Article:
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Last Will and Testament

What is a Last Will and Testament? Who Needs a Will, and How Does it Fit into an Estate Plan?

A Last Will & Testament is a very basic form of Estate Planning. It is a legal document directing the distribution of assets owned by the Testator (the person making the Will) after death, and establishing who is in charge of handling the Testator’s affairs after death. A Last Will and Testament also can be utilized to name a guardian for minor children, and to specify final wishes (burial, cremation, etc.) There are very strict formalities for establishing a Will. The document must contain certain precise language, and have certain formalities in executing (signing) the document, including signing the document before a notary and two witnesses.

Every adult (over age 18), should have at least a basic will. Normally, this document will be changed and updated many times over one’s lifetime. For an individual who has a living trust, a special type of will known as a “pour-over” will is part of the estate plan.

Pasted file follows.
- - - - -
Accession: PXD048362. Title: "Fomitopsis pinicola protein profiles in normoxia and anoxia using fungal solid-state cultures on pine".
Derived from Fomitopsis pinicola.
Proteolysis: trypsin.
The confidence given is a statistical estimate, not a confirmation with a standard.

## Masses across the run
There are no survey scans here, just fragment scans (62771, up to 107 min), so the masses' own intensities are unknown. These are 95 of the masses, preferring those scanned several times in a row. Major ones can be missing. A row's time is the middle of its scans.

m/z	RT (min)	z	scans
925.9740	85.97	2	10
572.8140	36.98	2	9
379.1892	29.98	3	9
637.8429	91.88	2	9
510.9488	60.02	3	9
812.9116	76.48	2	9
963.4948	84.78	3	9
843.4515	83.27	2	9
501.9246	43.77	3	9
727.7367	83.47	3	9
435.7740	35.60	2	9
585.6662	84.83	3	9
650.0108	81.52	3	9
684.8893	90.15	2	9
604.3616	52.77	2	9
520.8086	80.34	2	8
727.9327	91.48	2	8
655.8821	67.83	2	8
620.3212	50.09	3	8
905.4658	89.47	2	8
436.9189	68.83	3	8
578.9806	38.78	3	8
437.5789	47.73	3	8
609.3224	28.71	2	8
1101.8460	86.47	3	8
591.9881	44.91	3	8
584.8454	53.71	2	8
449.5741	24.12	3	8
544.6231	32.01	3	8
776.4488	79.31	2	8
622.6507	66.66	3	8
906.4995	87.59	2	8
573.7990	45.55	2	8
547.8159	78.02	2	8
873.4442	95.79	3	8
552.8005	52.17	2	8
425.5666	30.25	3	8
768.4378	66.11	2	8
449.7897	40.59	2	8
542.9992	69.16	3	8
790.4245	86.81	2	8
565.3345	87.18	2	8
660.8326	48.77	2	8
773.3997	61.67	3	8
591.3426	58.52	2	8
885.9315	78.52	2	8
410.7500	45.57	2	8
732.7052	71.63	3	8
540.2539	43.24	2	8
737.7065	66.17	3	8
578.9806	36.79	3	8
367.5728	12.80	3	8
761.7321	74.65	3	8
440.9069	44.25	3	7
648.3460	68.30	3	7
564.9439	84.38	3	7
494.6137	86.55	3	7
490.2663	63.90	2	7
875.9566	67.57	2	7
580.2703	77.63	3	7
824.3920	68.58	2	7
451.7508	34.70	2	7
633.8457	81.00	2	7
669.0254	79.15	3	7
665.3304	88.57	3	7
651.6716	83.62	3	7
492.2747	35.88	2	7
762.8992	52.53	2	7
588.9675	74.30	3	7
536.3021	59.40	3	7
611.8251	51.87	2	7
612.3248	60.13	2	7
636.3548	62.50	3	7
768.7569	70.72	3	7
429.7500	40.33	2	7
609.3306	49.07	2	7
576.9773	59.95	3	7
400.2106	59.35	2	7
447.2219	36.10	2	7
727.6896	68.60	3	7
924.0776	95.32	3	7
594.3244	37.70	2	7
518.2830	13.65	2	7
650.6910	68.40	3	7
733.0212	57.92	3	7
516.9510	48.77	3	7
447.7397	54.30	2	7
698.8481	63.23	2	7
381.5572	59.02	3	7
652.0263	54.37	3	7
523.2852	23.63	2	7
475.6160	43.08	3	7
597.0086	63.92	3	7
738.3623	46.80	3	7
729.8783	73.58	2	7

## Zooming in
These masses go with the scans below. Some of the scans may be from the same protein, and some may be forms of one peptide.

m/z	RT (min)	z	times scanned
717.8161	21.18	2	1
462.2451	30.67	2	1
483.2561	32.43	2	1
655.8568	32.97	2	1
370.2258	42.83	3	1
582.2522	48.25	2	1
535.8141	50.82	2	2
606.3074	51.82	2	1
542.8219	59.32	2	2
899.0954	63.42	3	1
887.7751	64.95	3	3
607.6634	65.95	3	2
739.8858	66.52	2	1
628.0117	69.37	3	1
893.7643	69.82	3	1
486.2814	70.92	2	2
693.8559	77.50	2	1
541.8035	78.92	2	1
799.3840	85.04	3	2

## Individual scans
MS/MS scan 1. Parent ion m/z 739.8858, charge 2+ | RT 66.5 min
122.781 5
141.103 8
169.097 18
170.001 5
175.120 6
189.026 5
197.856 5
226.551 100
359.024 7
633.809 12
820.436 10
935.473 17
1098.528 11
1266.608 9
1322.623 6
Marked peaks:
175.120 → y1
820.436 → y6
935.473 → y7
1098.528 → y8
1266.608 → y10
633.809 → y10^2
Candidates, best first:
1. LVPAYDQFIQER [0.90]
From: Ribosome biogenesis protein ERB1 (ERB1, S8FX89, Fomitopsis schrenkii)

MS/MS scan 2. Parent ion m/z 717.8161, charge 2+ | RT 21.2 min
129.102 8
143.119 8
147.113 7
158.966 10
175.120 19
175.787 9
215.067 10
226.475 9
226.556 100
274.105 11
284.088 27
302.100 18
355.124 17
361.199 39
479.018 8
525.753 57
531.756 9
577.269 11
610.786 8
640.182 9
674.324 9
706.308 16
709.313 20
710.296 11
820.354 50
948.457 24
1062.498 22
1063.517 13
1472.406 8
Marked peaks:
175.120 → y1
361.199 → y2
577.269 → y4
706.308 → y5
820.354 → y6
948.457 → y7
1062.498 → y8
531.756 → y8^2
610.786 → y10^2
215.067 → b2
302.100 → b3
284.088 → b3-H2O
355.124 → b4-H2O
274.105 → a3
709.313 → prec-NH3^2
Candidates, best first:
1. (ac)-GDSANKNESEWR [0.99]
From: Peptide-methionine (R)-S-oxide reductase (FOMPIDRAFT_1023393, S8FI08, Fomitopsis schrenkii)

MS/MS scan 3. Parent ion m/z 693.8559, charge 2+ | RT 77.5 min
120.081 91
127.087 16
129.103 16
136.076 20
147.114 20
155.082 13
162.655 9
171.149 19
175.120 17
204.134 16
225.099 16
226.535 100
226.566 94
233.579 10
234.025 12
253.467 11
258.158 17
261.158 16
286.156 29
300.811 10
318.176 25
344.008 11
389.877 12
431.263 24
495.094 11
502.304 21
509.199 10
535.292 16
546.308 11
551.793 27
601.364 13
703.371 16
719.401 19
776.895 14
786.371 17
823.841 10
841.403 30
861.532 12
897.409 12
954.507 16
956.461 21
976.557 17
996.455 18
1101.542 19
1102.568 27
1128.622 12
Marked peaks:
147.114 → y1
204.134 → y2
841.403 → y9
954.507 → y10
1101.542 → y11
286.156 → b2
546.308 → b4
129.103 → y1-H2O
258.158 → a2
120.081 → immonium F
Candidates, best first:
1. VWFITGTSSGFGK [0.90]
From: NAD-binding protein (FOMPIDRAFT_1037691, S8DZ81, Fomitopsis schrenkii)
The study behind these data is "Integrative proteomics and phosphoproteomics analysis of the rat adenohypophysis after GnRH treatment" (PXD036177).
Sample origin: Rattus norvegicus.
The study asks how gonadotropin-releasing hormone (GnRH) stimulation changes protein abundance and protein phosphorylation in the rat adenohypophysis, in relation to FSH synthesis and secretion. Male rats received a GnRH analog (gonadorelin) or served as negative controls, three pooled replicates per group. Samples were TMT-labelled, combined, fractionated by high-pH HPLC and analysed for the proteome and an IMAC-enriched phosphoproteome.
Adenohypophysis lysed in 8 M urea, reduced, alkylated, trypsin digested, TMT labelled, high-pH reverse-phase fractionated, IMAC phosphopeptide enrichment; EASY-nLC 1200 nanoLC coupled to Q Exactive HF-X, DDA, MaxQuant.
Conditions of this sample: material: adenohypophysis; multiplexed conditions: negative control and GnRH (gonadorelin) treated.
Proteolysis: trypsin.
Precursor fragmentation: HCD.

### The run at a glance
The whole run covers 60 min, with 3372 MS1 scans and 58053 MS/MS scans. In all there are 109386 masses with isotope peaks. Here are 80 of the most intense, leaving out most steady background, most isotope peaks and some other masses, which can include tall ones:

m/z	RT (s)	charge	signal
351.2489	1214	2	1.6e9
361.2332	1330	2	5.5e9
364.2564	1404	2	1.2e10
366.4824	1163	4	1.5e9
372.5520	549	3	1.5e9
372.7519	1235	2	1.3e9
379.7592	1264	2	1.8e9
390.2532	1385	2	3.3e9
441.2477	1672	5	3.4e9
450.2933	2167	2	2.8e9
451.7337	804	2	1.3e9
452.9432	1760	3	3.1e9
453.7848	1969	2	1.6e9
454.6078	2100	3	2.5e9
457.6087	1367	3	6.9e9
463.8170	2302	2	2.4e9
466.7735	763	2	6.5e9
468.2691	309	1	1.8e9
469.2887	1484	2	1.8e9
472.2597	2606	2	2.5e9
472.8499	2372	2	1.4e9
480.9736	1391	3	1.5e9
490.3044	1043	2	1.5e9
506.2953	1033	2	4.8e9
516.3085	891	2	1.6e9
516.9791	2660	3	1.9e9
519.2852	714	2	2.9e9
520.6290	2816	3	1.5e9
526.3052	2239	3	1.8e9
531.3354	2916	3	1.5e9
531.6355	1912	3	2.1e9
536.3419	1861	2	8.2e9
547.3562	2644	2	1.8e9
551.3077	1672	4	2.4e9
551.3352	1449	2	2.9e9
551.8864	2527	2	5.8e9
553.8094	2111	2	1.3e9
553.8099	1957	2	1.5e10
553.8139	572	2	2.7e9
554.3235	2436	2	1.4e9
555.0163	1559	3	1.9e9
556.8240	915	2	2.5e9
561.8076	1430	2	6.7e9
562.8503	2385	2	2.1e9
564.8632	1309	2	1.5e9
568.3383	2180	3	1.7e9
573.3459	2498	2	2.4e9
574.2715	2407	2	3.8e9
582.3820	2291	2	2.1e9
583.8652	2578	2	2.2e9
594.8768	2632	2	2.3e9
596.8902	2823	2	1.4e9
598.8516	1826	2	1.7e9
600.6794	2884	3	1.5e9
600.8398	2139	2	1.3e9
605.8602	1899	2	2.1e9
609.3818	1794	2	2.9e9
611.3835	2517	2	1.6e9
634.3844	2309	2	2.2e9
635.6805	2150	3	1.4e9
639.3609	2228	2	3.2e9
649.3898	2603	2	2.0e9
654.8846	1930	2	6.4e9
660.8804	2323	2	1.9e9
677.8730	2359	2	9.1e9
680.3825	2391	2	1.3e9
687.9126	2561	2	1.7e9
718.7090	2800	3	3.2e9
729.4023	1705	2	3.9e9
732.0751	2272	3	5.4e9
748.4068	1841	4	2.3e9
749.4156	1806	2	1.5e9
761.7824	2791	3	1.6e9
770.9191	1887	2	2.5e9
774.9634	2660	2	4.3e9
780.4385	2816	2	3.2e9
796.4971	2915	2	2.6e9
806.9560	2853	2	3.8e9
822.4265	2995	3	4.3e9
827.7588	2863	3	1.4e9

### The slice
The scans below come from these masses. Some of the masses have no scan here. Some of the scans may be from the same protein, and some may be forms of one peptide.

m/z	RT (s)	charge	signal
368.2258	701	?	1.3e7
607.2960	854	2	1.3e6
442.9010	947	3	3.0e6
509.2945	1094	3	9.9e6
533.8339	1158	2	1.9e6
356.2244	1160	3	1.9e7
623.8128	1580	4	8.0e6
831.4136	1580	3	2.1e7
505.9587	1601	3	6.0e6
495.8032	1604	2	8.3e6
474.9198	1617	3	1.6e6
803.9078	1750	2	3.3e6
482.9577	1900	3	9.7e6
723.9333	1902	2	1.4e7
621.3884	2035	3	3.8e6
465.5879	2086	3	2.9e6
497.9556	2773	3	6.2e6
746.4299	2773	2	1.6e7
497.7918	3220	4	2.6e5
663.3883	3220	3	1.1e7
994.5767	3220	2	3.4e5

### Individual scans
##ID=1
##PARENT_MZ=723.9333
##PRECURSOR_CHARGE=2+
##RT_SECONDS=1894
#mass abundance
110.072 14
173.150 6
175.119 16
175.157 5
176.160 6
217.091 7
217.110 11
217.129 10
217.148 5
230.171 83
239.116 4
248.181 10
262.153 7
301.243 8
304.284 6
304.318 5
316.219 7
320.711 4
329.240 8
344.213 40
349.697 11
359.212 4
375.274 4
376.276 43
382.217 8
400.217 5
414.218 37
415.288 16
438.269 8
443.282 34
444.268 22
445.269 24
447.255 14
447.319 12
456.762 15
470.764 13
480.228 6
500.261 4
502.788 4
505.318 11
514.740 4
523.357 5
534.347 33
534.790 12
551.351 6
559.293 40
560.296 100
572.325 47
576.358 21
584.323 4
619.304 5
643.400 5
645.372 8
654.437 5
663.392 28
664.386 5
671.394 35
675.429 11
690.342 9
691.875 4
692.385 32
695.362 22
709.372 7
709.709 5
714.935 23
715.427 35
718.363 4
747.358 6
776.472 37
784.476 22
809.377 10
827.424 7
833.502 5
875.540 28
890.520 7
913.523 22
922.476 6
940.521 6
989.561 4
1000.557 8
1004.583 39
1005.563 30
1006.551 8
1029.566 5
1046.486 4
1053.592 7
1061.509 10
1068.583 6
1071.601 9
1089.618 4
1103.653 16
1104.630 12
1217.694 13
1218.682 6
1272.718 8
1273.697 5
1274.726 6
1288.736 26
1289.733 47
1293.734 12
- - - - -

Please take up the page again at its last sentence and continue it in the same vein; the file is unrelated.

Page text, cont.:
Last Will and Testament vs Living Trust

A Last Will and Testament is not to be confused with a Living Trust. Many people hold a very common misconception that if an individual establishes a will, the assets will simply pass to the heirs automatically after death. This is not the case. A will simply directs the court in the probate process. If probate avoidance is a goal, a living trust and pour-over will may be the better methodology.

If you don’t have a last will and testament, or if you are not sure if you are protected by a living trust, please contact us to request an estate planning worksheet, so that we can evaluate your needs, and see what type of estate plan is best for you.

Fill out this form to request an estate planning worksheet.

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